Finally, the Carpe Diem’s first violin, Charles Wetherbee, performs the Six Tasty Caprices, which were written for him. “Since Korine is both a violist and a violinist I wrote her a letter for the commission of the works,” he told me, “and I said I was looking for caprices that were both musically and technically challenging, so she took me at my word.” She certainly did. These six disparate pieces are highly allusive, flickering between many genres and styles, often in hints and wisps. The first, Sweet Whoop Ti Do , may make the listener initially think they are back in Montana, but things soon get more complicated. The remaining movements range far and wide. Strange Marinara is strange and haunting, “[as] if Paganini and Ysaÿe had a jam session together,” says the composer, while the third is a brief moto perpetuo . The fourth is an engaging and, by the sound of it, fiercely difficult tango, and the fifth, according to Wetherbee, a ballad “with a little bit of Ella Fitzgerald” in it. The set is rounded off with a tour de force for the player, Rock Salt and Bitters , “an homage to stadium rock, beat box, and exploring the limits of what the violin might be able to pull off, given the opportunity.” Rather more than the quartets, with their intentionally circumscribed ambits, these caprices show the range of Fujiwara’s compositional skills and make one keen to hear more. The whole disc is a joy, not least because it contains a very rare attribute in contemporary classical music: happiness.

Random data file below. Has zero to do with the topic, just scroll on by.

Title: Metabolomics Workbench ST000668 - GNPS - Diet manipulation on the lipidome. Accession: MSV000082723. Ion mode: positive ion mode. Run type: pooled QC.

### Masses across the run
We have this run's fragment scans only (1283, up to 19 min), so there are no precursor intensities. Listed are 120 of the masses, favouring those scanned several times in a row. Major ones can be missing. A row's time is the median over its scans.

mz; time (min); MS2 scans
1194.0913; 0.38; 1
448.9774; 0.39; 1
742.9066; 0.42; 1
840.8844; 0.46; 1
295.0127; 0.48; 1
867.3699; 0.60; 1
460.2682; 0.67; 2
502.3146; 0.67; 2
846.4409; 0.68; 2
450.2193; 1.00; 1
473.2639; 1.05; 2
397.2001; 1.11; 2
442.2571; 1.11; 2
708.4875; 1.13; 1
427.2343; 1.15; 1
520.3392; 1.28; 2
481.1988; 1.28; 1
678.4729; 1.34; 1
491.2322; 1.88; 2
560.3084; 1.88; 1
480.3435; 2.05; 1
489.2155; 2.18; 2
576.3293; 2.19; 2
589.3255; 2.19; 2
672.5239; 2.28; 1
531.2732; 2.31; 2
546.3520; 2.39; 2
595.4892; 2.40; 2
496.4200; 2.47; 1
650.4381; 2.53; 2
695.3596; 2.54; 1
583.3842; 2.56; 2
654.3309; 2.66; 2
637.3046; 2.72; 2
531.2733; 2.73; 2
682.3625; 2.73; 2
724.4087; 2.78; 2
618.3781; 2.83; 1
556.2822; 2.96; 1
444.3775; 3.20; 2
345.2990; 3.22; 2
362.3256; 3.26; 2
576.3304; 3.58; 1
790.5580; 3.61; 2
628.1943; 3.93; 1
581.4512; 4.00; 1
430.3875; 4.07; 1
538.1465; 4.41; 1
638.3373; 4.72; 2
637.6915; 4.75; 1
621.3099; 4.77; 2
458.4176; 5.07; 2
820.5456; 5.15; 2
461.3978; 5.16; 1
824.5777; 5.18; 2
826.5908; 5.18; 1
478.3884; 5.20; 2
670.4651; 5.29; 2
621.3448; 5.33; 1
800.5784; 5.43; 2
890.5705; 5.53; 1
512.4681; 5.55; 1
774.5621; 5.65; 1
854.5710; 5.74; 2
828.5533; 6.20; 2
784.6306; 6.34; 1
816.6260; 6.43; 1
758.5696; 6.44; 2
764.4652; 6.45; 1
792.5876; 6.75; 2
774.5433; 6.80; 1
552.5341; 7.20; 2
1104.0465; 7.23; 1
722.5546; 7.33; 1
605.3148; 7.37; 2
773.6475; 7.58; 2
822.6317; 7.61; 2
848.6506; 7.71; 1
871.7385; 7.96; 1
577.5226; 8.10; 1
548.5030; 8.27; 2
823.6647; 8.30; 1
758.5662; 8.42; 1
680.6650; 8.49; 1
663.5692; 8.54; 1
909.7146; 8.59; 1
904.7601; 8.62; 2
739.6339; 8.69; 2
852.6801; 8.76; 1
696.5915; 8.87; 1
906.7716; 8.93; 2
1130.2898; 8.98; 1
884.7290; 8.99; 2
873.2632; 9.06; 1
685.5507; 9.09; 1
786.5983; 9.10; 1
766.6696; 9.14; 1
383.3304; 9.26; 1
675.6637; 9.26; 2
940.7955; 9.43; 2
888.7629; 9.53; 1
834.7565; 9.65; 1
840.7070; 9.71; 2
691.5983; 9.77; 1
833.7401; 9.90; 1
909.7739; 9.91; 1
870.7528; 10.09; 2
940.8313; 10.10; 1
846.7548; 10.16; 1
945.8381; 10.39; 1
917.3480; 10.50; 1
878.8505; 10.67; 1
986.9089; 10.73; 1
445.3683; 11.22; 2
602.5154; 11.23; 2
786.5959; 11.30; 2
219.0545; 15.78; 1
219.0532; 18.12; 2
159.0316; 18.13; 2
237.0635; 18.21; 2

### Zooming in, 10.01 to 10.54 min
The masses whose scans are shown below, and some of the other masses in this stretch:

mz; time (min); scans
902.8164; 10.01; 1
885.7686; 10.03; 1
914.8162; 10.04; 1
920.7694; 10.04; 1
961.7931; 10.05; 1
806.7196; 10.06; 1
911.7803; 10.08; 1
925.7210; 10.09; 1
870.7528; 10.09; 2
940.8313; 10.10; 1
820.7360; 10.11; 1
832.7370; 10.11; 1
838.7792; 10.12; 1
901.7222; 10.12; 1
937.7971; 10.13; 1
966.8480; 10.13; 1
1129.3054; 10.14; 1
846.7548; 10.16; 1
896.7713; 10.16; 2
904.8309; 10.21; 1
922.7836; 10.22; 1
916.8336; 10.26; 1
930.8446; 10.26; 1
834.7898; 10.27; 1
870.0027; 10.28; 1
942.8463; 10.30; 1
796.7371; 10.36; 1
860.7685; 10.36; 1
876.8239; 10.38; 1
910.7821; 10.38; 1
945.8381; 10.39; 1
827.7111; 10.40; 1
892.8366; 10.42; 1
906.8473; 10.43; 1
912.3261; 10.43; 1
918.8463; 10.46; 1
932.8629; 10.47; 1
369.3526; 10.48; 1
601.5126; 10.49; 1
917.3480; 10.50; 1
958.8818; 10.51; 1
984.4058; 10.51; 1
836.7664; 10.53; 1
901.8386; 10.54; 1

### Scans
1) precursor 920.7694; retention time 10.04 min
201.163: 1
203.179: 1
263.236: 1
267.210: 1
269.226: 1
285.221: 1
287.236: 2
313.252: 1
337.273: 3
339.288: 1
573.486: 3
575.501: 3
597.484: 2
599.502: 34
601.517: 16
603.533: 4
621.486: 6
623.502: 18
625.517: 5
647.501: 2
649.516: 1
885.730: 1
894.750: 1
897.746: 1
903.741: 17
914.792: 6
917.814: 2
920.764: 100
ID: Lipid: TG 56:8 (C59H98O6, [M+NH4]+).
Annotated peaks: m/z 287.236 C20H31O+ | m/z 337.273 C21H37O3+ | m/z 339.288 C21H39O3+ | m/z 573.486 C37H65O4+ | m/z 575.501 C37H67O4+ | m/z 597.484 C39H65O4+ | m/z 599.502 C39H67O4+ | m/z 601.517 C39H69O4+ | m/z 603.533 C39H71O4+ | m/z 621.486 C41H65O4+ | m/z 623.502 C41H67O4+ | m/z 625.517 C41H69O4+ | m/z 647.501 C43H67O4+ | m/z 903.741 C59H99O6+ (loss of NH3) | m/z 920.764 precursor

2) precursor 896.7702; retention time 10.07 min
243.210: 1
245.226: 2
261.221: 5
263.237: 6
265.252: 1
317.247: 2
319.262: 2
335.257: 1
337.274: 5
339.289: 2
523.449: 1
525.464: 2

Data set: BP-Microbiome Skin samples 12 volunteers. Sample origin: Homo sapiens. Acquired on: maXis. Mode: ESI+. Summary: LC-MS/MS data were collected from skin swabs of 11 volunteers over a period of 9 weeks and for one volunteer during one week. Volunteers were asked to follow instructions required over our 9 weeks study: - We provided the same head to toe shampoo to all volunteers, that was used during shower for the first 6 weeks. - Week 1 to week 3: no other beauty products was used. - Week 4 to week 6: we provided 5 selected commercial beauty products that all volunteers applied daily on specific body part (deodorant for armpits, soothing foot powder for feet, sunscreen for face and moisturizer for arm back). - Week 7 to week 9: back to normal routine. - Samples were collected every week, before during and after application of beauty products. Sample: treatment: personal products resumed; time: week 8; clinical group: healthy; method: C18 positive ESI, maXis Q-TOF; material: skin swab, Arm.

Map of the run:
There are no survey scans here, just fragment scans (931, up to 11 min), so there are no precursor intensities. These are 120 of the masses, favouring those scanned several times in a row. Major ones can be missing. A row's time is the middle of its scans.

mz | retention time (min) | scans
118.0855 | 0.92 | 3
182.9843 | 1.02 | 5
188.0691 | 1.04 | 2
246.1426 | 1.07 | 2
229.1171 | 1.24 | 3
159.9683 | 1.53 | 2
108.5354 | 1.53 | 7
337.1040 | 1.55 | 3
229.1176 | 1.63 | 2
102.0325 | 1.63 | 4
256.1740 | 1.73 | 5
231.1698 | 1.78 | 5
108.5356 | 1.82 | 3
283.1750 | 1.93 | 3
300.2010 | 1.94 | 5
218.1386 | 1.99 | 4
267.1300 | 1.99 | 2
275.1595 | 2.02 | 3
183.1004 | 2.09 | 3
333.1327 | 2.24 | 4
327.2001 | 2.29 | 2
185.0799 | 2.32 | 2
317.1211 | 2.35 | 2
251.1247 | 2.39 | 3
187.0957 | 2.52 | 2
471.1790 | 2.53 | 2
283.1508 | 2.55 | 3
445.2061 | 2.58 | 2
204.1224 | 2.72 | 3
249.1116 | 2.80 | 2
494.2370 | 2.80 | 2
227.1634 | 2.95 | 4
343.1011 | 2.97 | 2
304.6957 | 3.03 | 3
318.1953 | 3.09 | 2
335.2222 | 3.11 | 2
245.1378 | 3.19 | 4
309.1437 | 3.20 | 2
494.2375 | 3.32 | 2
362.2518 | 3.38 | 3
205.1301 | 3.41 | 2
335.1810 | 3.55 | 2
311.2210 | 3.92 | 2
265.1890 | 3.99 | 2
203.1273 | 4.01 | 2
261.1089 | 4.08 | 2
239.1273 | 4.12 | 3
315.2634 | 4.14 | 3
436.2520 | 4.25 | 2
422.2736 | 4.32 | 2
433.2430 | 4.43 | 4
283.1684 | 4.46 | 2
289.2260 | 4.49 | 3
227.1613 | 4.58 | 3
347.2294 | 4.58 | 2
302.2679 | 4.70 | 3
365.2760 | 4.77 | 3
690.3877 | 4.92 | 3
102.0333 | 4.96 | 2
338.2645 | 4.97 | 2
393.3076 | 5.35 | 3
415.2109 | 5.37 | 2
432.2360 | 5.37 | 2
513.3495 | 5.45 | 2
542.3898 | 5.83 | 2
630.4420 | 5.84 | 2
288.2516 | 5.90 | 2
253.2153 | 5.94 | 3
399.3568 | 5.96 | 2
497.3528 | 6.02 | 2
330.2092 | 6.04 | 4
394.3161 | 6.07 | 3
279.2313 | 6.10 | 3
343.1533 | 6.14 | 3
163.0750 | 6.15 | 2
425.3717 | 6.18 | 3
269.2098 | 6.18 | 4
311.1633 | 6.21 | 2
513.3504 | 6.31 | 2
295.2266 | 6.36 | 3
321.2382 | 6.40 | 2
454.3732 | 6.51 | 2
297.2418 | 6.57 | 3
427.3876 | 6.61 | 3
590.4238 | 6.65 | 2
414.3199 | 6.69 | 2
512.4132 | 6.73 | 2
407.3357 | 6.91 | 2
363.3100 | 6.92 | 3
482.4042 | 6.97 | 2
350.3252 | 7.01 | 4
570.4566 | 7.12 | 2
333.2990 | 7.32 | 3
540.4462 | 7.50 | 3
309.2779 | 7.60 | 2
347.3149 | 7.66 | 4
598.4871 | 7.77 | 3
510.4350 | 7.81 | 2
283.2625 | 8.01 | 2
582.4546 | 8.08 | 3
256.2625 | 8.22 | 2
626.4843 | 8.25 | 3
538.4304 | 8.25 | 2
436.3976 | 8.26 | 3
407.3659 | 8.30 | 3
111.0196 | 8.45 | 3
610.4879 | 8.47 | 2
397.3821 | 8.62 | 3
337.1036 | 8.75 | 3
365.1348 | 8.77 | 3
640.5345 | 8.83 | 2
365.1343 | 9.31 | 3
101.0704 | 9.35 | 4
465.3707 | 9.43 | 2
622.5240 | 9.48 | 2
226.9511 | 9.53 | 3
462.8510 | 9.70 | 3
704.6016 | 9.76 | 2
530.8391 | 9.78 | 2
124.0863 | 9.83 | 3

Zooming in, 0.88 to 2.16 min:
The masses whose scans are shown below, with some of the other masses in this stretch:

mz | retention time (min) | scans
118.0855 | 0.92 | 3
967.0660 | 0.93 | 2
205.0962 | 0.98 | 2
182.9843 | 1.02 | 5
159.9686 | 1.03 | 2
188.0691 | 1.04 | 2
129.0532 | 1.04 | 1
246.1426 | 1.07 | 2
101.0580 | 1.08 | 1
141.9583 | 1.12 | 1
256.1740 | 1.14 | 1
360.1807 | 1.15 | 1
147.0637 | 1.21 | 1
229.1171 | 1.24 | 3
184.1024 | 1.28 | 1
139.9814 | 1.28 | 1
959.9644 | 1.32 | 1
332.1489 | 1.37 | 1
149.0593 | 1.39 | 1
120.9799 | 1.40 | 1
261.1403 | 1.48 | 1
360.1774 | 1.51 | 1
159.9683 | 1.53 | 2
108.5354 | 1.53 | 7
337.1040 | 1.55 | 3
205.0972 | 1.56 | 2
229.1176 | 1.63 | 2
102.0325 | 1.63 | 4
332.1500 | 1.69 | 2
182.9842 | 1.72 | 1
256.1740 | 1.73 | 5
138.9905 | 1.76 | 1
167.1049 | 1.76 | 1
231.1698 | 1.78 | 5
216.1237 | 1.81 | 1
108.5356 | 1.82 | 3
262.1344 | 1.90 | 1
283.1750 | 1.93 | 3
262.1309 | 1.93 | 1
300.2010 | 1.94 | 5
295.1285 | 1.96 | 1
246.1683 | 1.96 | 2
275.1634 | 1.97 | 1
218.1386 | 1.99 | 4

FANFARE: Jeremy Marchant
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Works on This Recording

Fiddle Suite 'Montana', for string quartet by Korine Fujiwara
Orchestra/Ensemble:  Carpe Diem String Quartet
Period: Contemporary 
Date of Recording: 08/2009 
Venue:  Hamilton Hall, Newman Center for the Per 
Length: 25 Minutes 14 Secs. 
Entangled Banks, for string quaret by Korine Fujiwara
Orchestra/Ensemble:  Carpe Diem String Quartet
Period: Contemporary 
Date of Recording: 08/2009 
Venue:  Hamilton Hall, Newman Center for the Per 
Length: 14 Minutes 52 Secs. 
Six Tasty Caprices, for Solo Violin by Korine Fujiwara
Performer:  Charles Wetherbee (Violin)
Orchestra/Ensemble:  Carpe Diem String Quartet
Period: Contemporary 
Date of Recording: 04/2010 
Venue:  Audio Lab, Boise 
Length: 25 Minutes 36 Secs.